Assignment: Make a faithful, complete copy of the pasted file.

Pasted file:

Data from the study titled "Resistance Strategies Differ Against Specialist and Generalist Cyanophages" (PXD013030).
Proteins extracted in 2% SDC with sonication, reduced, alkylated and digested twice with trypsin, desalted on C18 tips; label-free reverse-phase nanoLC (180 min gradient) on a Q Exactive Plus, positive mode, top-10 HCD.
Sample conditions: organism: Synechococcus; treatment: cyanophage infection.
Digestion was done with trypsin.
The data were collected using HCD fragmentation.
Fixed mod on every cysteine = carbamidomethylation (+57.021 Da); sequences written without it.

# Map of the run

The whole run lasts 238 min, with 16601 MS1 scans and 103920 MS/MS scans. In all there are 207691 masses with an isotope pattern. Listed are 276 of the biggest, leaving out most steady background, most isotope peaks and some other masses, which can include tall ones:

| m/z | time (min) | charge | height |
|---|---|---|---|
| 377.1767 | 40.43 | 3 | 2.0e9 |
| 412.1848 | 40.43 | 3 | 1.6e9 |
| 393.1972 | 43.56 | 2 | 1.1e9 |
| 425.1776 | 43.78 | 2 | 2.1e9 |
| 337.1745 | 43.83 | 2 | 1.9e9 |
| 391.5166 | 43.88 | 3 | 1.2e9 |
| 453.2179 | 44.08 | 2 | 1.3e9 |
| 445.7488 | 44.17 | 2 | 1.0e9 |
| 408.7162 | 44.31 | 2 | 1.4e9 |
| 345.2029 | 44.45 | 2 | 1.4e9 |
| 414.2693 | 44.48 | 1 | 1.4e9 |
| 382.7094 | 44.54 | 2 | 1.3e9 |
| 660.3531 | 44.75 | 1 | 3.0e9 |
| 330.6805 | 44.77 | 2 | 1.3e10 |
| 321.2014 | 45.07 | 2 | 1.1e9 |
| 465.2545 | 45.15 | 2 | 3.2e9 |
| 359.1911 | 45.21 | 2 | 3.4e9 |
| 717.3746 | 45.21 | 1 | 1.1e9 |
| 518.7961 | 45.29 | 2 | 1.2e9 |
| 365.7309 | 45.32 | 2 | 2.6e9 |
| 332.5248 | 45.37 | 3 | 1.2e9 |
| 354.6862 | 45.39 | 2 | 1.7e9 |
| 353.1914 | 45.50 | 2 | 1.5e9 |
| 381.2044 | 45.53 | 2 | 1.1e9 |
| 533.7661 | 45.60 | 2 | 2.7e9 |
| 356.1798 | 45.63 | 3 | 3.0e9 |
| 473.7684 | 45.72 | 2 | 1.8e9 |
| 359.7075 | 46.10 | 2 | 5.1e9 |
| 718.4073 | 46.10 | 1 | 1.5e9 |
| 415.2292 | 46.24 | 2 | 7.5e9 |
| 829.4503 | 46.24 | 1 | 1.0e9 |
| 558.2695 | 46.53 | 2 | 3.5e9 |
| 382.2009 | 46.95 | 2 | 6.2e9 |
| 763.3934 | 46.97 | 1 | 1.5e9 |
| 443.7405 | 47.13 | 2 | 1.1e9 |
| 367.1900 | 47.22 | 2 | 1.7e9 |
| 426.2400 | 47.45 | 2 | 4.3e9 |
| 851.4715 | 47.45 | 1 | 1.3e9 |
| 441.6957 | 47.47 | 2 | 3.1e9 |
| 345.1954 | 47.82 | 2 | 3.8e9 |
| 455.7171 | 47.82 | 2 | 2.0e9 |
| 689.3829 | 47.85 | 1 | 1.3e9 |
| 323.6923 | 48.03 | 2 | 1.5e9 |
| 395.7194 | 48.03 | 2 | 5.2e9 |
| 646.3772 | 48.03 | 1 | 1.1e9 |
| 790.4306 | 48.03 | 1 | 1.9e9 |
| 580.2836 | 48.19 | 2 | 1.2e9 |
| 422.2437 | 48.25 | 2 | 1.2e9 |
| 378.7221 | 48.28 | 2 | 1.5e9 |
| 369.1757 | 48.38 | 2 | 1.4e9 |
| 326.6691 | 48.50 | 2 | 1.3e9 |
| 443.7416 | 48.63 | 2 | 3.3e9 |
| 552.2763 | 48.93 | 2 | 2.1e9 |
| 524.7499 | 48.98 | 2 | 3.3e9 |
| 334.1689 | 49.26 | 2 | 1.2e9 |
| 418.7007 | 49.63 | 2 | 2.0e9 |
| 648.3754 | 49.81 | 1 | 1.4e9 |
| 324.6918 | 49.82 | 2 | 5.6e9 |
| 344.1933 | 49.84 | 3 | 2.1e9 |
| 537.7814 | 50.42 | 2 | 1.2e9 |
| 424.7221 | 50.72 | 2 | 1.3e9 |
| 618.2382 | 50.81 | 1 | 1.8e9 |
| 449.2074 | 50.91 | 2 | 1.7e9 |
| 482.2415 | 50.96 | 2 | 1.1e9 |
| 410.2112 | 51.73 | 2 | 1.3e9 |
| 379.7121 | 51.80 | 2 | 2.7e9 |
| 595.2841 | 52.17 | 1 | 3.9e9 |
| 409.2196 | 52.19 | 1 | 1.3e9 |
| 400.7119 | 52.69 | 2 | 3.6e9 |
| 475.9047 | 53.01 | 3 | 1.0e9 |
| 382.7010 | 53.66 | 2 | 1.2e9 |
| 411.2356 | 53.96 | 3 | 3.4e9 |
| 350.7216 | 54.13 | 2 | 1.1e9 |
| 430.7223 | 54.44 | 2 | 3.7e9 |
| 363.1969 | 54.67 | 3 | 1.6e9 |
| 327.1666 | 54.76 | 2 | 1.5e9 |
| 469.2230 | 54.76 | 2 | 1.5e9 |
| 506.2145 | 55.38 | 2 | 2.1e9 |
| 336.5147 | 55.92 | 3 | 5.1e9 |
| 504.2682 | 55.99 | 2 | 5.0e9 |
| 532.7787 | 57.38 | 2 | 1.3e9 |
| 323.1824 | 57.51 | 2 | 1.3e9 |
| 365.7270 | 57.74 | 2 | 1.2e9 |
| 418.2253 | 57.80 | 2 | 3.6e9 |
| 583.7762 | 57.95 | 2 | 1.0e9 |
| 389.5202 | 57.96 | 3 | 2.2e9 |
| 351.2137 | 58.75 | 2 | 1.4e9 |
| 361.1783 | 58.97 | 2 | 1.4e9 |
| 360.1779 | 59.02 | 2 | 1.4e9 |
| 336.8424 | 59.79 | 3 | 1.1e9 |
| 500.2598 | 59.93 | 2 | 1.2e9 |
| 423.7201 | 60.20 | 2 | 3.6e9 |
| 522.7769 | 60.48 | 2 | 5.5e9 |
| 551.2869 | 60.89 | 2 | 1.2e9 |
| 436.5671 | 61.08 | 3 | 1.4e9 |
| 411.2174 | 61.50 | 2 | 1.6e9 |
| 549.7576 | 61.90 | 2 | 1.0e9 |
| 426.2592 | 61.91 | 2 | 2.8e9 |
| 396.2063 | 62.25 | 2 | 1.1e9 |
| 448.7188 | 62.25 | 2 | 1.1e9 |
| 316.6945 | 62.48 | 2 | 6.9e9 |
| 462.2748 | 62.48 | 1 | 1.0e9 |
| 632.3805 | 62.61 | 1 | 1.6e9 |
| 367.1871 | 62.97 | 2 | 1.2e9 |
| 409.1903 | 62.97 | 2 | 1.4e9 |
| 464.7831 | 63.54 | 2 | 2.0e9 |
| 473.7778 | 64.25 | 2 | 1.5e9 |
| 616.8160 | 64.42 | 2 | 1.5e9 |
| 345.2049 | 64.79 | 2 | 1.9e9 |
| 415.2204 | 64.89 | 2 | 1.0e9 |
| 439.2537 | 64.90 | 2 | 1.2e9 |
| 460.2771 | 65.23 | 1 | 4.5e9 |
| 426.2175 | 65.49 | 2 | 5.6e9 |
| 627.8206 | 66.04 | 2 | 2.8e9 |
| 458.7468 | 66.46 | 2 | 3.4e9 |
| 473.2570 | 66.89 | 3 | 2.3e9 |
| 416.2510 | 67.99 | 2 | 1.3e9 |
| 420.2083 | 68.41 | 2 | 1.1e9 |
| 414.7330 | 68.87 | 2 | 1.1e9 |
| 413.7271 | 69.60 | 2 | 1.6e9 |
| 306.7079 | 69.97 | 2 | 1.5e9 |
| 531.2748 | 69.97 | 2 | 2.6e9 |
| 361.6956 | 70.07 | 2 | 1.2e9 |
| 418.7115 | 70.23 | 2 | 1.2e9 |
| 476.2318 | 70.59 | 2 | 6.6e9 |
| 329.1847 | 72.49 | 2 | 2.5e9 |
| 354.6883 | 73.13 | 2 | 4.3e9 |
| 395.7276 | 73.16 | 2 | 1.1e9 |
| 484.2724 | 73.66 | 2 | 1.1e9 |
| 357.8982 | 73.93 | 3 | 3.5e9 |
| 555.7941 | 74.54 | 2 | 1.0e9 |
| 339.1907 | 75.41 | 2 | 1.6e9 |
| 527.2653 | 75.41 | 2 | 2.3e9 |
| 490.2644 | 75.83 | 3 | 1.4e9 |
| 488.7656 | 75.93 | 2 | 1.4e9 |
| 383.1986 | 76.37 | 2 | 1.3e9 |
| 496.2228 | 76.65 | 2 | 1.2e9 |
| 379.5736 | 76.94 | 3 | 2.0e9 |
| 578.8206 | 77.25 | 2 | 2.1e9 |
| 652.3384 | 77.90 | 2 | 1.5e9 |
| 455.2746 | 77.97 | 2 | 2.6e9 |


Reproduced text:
Data from the study titled "Resistance Strategies Differ Against Specialist and Generalist Cyanophages" (PXD013030).
Proteins extracted in 2% SDC with sonication, reduced, alkylated and digested twice with trypsin, desalted on C18 tips; label-free reverse-phase nanoLC (180 min gradient) on a Q Exactive Plus, positive mode, top-10 HCD.
Sample conditions: organism: Synechococcus; treatment: cyanophage infection.
Digestion was done with trypsin.
The data were collected using HCD fragmentation.
Fixed mod on every cysteine = carbamidomethylation (+57.021 Da); sequences written without it.

# Map of the run

The whole run lasts 238 min, with 16601 MS1 scans and 103920 MS/MS scans. In all there are 207691 masses with an isotope pattern. Listed are 276 of the biggest, leaving out most steady background, most isotope peaks and some other masses, which can include tall ones:

| m/z | time (min) | charge | height |
|---|---|---|---|
| 377.1767 | 40.43 | 3 | 2.0e9 |
| 412.1848 | 40.43 | 3 | 1.6e9 |
| 393.1972 | 43.56 | 2 | 1.1e9 |
| 425.1776 | 43.78 | 2 | 2.1e9 |
| 337.1745 | 43.83 | 2 | 1.9e9 |
| 391.5166 | 43.88 | 3 | 1.2e9 |
| 453.2179 | 44.08 | 2 | 1.3e9 |
| 445.7488 | 44.17 | 2 | 1.0e9 |
| 408.7162 | 44.31 | 2 | 1.4e9 |
| 345.2029 | 44.45 | 2 | 1.4e9 |
| 414.2693 | 44.48 | 1 | 1.4e9 |
| 382.7094 | 44.54 | 2 | 1.3e9 |
| 660.3531 | 44.75 | 1 | 3.0e9 |
| 330.6805 | 44.77 | 2 | 1.3e10 |
| 321.2014 | 45.07 | 2 | 1.1e9 |
| 465.2545 | 45.15 | 2 | 3.2e9 |
| 359.1911 | 45.21 | 2 | 3.4e9 |
| 717.3746 | 45.21 | 1 | 1.1e9 |
| 518.7961 | 45.29 | 2 | 1.2e9 |
| 365.7309 | 45.32 | 2 | 2.6e9 |
| 332.5248 | 45.37 | 3 | 1.2e9 |
| 354.6862 | 45.39 | 2 | 1.7e9 |
| 353.1914 | 45.50 | 2 | 1.5e9 |
| 381.2044 | 45.53 | 2 | 1.1e9 |
| 533.7661 | 45.60 | 2 | 2.7e9 |
| 356.1798 | 45.63 | 3 | 3.0e9 |
| 473.7684 | 45.72 | 2 | 1.8e9 |
| 359.7075 | 46.10 | 2 | 5.1e9 |
| 718.4073 | 46.10 | 1 | 1.5e9 |
| 415.2292 | 46.24 | 2 | 7.5e9 |
| 829.4503 | 46.24 | 1 | 1.0e9 |
| 558.2695 | 46.53 | 2 | 3.5e9 |
| 382.2009 | 46.95 | 2 | 6.2e9 |
| 763.3934 | 46.97 | 1 | 1.5e9 |
| 443.7405 | 47.13 | 2 | 1.1e9 |
| 367.1900 | 47.22 | 2 | 1.7e9 |
| 426.2400 | 47.45 | 2 | 4.3e9 |
| 851.4715 | 47.45 | 1 | 1.3e9 |
| 441.6957 | 47.47 | 2 | 3.1e9 |
| 345.1954 | 47.82 | 2 | 3.8e9 |
| 455.7171 | 47.82 | 2 | 2.0e9 |
| 689.3829 | 47.85 | 1 | 1.3e9 |
| 323.6923 | 48.03 | 2 | 1.5e9 |
| 395.7194 | 48.03 | 2 | 5.2e9 |
| 646.3772 | 48.03 | 1 | 1.1e9 |
| 790.4306 | 48.03 | 1 | 1.9e9 |
| 580.2836 | 48.19 | 2 | 1.2e9 |
| 422.2437 | 48.25 | 2 | 1.2e9 |
| 378.7221 | 48.28 | 2 | 1.5e9 |
| 369.1757 | 48.38 | 2 | 1.4e9 |
| 326.6691 | 48.50 | 2 | 1.3e9 |
| 443.7416 | 48.63 | 2 | 3.3e9 |
| 552.2763 | 48.93 | 2 | 2.1e9 |
| 524.7499 | 48.98 | 2 | 3.3e9 |
| 334.1689 | 49.26 | 2 | 1.2e9 |
| 418.7007 | 49.63 | 2 | 2.0e9 |
| 648.3754 | 49.81 | 1 | 1.4e9 |
| 324.6918 | 49.82 | 2 | 5.6e9 |
| 344.1933 | 49.84 | 3 | 2.1e9 |
| 537.7814 | 50.42 | 2 | 1.2e9 |
| 424.7221 | 50.72 | 2 | 1.3e9 |
| 618.2382 | 50.81 | 1 | 1.8e9 |
| 449.2074 | 50.91 | 2 | 1.7e9 |
| 482.2415 | 50.96 | 2 | 1.1e9 |
| 410.2112 | 51.73 | 2 | 1.3e9 |
| 379.7121 | 51.80 | 2 | 2.7e9 |
| 595.2841 | 52.17 | 1 | 3.9e9 |
| 409.2196 | 52.19 | 1 | 1.3e9 |
| 400.7119 | 52.69 | 2 | 3.6e9 |
| 475.9047 | 53.01 | 3 | 1.0e9 |
| 382.7010 | 53.66 | 2 | 1.2e9 |
| 411.2356 | 53.96 | 3 | 3.4e9 |
| 350.7216 | 54.13 | 2 | 1.1e9 |
| 430.7223 | 54.44 | 2 | 3.7e9 |
| 363.1969 | 54.67 | 3 | 1.6e9 |
| 327.1666 | 54.76 | 2 | 1.5e9 |
| 469.2230 | 54.76 | 2 | 1.5e9 |
| 506.2145 | 55.38 | 2 | 2.1e9 |
| 336.5147 | 55.92 | 3 | 5.1e9 |
| 504.2682 | 55.99 | 2 | 5.0e9 |
| 532.7787 | 57.38 | 2 | 1.3e9 |
| 323.1824 | 57.51 | 2 | 1.3e9 |
| 365.7270 | 57.74 | 2 | 1.2e9 |
| 418.2253 | 57.80 | 2 | 3.6e9 |
| 583.7762 | 57.95 | 2 | 1.0e9 |
| 389.5202 | 57.96 | 3 | 2.2e9 |
| 351.2137 | 58.75 | 2 | 1.4e9 |
| 361.1783 | 58.97 | 2 | 1.4e9 |
| 360.1779 | 59.02 | 2 | 1.4e9 |
| 336.8424 | 59.79 | 3 | 1.1e9 |
| 500.2598 | 59.93 | 2 | 1.2e9 |
| 423.7201 | 60.20 | 2 | 3.6e9 |
| 522.7769 | 60.48 | 2 | 5.5e9 |
| 551.2869 | 60.89 | 2 | 1.2e9 |
| 436.5671 | 61.08 | 3 | 1.4e9 |
| 411.2174 | 61.50 | 2 | 1.6e9 |
| 549.7576 | 61.90 | 2 | 1.0e9 |
| 426.2592 | 61.91 | 2 | 2.8e9 |
| 396.2063 | 62.25 | 2 | 1.1e9 |
| 448.7188 | 62.25 | 2 | 1.1e9 |
| 316.6945 | 62.48 | 2 | 6.9e9 |
| 462.2748 | 62.48 | 1 | 1.0e9 |
| 632.3805 | 62.61 | 1 | 1.6e9 |
| 367.1871 | 62.97 | 2 | 1.2e9 |
| 409.1903 | 62.97 | 2 | 1.4e9 |
| 464.7831 | 63.54 | 2 | 2.0e9 |
| 473.7778 | 64.25 | 2 | 1.5e9 |
| 616.8160 | 64.42 | 2 | 1.5e9 |
| 345.2049 | 64.79 | 2 | 1.9e9 |
| 415.2204 | 64.89 | 2 | 1.0e9 |
| 439.2537 | 64.90 | 2 | 1.2e9 |
| 460.2771 | 65.23 | 1 | 4.5e9 |
| 426.2175 | 65.49 | 2 | 5.6e9 |
| 627.8206 | 66.04 | 2 | 2.8e9 |
| 458.7468 | 66.46 | 2 | 3.4e9 |
| 473.2570 | 66.89 | 3 | 2.3e9 |
| 416.2510 | 67.99 | 2 | 1.3e9 |
| 420.2083 | 68.41 | 2 | 1.1e9 |
| 414.7330 | 68.87 | 2 | 1.1e9 |
| 413.7271 | 69.60 | 2 | 1.6e9 |
| 306.7079 | 69.97 | 2 | 1.5e9 |
| 531.2748 | 69.97 | 2 | 2.6e9 |
| 361.6956 | 70.07 | 2 | 1.2e9 |
| 418.7115 | 70.23 | 2 | 1.2e9 |
| 476.2318 | 70.59 | 2 | 6.6e9 |
| 329.1847 | 72.49 | 2 | 2.5e9 |
| 354.6883 | 73.13 | 2 | 4.3e9 |
| 395.7276 | 73.16 | 2 | 1.1e9 |
| 484.2724 | 73.66 | 2 | 1.1e9 |
| 357.8982 | 73.93 | 3 | 3.5e9 |
| 555.7941 | 74.54 | 2 | 1.0e9 |
| 339.1907 | 75.41 | 2 | 1.6e9 |
| 527.2653 | 75.41 | 2 | 2.3e9 |
| 490.2644 | 75.83 | 3 | 1.4e9 |
| 488.7656 | 75.93 | 2 | 1.4e9 |
| 383.1986 | 76.37 | 2 | 1.3e9 |
| 496.2228 | 76.65 | 2 | 1.2e9 |
| 379.5736 | 76.94 | 3 | 2.0e9 |
| 578.8206 | 77.25 | 2 | 2.1e9 |
| 652.3384 | 77.90 | 2 | 1.5e9 |
| 455.2746 | 77.97 | 2 | 2.6e9 |